My love for these streetscapes originated from that experience of travel, seeing new places, knowing new people, and making new friends across cultures. The theme of spirituality will persist as long as there are people. If you think about it, people are souls driving a machine of a body, and I think, with this concept, a connection is to be found between theology and futurism. As long as there is life, there is spirituality in art, regardless of art form, be it in writing, visual, music, or even dance.
In the piece “Storm Whisperer,” you portrayed a lone man by the skies. There’s also a very subtle, almost hidden image of a cross. What kind of scenario or emotion inspired the creation of this piece? Why did you choose to depict the cross?
This piece is mostly a product of exploration. I focused more on the journey or the process of creation, rather than thinking about the end product as a whole. Many of the elements are unintentional. But in the end, I saw this piece as an opportunity to make a soft allusion to the Biblical story where Jesus calms the storm. I infused a subtle theology in which this extraordinary boy can miraculously calm storms. But, it’s not necessarily a “superpower”, that is, his ability comes not from him but from God. This is another reference to a miraculous event in the Bible: Peter healed a lame beggar, yet he claims it was not his superpowers that healed the man, but his faith in God.
You told us that some of your work contains “Christian undertones and spiritual poetry.” We found this piece in particular very compelling. Can you talk about it with us?
This is a portrayal of the man possessed by Legion, a multitude of demons inside one person, exorcised by Jesus. When I revisited the story as part of my art process, I felt the heaviness and terror of the atmosphere in those moments, leaving me with so many questions: Who is this man? How did he get possessed? What is his full story? Who are these demons and what did they see in Jesus that made them tremble in fear? This piece records not just about the story but also about the curiosity I feel as I portray these supernatural moments, and if possible, I would love to know more.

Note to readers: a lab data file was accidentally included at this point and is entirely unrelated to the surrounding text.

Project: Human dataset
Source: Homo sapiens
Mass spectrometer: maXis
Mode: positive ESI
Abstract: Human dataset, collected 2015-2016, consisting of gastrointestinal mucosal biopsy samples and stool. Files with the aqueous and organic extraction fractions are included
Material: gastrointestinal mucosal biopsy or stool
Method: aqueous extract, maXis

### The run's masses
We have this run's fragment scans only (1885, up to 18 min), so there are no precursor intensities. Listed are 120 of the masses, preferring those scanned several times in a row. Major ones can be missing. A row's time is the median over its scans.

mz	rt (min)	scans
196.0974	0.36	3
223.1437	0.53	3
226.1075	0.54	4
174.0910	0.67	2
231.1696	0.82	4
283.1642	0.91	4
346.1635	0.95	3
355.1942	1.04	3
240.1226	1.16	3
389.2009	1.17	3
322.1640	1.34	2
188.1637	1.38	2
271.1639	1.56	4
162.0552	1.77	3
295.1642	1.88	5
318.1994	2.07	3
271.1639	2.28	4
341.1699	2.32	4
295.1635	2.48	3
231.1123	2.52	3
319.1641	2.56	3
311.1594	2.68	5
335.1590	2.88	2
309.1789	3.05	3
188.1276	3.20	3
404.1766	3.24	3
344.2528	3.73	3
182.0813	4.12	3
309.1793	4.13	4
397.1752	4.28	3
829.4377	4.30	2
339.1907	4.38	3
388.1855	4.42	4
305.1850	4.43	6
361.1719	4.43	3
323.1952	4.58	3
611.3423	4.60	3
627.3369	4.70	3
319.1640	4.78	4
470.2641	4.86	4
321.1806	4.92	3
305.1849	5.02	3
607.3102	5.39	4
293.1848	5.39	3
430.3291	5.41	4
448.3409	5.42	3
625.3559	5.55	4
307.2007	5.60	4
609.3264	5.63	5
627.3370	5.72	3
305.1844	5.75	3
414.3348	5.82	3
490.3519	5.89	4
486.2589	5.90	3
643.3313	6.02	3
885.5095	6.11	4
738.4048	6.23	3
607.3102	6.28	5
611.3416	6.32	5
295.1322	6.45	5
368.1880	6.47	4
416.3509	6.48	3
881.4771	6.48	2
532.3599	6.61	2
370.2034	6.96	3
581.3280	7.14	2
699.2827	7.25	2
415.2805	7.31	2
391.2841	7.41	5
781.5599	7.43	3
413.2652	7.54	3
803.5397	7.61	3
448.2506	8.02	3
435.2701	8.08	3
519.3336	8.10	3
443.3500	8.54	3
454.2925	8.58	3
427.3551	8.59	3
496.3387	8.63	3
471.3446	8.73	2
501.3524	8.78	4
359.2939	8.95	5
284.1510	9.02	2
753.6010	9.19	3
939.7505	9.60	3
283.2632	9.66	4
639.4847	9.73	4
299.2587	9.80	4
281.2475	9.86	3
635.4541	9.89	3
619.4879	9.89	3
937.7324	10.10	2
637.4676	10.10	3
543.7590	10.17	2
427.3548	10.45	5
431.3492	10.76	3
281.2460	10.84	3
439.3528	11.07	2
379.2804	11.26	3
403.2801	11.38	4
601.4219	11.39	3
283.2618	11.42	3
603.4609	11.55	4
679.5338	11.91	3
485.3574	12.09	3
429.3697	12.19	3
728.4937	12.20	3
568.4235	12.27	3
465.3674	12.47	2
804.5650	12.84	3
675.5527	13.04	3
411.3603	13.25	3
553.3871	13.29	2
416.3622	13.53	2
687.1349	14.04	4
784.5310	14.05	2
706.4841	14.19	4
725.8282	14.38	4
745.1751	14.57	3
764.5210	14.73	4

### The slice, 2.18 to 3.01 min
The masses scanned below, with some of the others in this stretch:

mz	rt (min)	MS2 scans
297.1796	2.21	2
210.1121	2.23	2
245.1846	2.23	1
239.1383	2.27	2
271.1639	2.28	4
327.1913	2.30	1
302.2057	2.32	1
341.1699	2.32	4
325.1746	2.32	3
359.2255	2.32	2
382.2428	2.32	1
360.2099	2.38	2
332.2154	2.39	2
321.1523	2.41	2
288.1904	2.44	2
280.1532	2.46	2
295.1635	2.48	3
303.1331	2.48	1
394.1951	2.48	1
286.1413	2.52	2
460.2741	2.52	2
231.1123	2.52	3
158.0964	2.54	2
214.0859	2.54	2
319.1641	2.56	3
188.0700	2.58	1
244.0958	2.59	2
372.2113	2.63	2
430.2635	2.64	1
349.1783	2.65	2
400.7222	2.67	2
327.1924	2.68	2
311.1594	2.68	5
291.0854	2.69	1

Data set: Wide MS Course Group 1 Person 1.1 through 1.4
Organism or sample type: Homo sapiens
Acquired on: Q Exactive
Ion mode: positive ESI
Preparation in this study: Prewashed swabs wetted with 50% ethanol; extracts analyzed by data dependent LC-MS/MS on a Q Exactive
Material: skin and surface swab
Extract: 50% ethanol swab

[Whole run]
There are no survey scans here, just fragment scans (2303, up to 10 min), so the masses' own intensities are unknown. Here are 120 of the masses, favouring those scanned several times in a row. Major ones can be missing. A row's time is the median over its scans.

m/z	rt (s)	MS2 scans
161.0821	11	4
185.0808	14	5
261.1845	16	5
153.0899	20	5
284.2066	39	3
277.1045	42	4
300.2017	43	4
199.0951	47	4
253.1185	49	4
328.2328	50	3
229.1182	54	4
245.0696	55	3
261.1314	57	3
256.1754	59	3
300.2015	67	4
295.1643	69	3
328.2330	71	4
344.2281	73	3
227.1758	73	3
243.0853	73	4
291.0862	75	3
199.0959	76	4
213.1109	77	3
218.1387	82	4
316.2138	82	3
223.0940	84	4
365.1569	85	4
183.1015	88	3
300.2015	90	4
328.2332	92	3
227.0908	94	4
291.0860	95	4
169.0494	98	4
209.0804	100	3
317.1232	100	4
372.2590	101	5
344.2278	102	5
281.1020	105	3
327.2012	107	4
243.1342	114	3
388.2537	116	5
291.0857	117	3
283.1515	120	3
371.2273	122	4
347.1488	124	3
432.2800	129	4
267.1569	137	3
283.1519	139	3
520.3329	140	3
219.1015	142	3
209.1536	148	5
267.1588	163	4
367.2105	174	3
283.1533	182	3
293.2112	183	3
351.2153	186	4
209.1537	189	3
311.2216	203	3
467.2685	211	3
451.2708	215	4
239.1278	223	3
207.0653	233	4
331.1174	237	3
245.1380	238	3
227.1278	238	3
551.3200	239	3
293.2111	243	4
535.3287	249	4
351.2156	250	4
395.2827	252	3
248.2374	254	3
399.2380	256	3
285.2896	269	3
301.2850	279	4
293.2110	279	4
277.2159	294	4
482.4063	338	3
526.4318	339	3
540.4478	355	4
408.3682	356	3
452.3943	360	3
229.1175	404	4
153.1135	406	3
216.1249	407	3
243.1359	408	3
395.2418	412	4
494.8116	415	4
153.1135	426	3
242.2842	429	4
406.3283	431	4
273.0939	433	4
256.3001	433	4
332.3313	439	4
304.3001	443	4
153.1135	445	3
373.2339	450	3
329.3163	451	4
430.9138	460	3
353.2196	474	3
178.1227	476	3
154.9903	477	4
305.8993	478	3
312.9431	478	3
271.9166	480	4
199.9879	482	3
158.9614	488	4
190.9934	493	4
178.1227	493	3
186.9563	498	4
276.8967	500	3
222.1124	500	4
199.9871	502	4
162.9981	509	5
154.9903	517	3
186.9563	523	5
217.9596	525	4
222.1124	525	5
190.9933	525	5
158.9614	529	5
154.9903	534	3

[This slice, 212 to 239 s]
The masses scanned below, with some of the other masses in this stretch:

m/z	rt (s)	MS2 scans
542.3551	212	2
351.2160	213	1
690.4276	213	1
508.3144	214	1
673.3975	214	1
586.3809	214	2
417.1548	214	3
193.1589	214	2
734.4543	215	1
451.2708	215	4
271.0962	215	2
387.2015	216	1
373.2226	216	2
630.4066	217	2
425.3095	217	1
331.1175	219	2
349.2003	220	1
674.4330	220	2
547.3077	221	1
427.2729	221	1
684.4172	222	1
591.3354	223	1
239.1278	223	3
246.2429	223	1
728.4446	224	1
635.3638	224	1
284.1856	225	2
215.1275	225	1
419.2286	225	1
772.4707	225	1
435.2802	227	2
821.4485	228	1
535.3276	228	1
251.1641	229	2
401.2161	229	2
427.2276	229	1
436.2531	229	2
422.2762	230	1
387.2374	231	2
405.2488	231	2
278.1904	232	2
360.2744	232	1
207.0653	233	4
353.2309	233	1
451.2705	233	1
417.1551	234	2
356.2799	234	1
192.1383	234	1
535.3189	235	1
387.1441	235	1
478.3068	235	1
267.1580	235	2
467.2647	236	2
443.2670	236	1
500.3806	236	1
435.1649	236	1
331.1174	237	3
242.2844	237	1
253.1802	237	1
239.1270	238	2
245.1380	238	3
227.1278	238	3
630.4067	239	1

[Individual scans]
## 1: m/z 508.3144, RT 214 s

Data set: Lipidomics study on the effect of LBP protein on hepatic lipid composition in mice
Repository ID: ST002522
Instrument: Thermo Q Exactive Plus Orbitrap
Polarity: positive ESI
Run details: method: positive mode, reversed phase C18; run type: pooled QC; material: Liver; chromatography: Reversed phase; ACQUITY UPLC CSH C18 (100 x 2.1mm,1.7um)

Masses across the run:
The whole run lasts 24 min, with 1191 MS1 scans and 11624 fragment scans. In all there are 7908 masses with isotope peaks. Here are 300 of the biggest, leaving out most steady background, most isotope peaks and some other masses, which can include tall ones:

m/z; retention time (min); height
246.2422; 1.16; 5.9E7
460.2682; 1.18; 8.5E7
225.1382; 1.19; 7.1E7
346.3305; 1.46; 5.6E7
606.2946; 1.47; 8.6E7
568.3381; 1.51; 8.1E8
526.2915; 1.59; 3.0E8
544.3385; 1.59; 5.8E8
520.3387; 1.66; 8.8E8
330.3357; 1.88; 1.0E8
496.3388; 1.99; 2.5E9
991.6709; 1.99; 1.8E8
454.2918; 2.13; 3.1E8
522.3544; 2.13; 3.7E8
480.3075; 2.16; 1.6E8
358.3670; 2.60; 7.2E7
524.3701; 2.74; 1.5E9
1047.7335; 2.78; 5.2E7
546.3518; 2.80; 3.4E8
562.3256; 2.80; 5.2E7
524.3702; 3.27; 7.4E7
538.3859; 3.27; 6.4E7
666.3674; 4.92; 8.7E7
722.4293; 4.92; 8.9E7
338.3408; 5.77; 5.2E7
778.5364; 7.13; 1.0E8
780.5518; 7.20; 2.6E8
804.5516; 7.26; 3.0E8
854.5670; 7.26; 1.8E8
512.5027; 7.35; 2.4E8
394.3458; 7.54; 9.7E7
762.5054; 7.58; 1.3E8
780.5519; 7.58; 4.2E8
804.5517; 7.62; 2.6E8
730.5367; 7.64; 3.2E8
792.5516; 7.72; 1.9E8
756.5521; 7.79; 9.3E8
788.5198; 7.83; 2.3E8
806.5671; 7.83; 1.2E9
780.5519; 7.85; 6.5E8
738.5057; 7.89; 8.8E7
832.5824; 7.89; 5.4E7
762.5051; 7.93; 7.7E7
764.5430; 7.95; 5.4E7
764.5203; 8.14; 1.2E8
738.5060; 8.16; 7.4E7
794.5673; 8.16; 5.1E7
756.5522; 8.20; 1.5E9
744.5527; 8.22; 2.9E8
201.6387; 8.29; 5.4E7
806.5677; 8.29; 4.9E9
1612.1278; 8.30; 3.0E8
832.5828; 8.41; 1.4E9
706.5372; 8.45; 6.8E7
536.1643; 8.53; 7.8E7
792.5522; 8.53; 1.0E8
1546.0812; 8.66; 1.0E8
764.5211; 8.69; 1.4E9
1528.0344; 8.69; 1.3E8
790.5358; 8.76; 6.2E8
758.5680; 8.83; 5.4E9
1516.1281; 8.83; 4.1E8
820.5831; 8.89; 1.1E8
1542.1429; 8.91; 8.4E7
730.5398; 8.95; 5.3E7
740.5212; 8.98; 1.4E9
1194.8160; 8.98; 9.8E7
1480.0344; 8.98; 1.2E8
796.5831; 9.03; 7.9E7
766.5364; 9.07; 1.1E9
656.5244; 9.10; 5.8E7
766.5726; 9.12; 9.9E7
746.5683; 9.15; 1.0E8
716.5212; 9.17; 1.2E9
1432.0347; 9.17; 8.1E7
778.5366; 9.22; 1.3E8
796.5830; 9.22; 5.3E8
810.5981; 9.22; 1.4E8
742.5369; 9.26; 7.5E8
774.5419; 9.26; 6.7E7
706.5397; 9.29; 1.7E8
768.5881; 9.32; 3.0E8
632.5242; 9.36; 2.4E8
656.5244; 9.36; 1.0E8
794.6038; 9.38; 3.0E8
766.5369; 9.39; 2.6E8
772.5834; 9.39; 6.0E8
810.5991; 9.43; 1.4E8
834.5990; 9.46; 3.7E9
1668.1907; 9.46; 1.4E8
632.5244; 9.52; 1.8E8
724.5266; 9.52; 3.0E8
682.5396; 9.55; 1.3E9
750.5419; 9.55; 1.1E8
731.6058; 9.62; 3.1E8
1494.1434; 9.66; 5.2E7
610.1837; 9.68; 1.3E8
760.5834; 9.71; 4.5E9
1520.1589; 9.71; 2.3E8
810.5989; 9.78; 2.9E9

How would you describe your relationship with spirituality? How does it relate to your art?
I love God, I love people, I love art. If we are made in the likeness of God, who made the universe, then the desire to create comes from Him. I believe God is the Author of Creativity, the Ultimate Artist. For me, art is a way to channel my creative spirit into the canvas. Art allows me to communicate my soul. The connection between my spirit and the artworks I make can be explained by a quote made by my favourite fiction writer, C.S. Lewis, author of Narnia, who is also Christian: “If I find in myself which nothing in this world this world can satisfy, the only explanation is that I am made for another world.”
"The Storm Whisperer" will soon be available as beautiful framed wall art at Consecrea. Order your limited edition Consecrea print for your home today, or sign up to receive news on our release of "The Storm Whisperer" and future collaborations with Daniel Ignacio.
Follow Daniel Ignacio on Instagram here.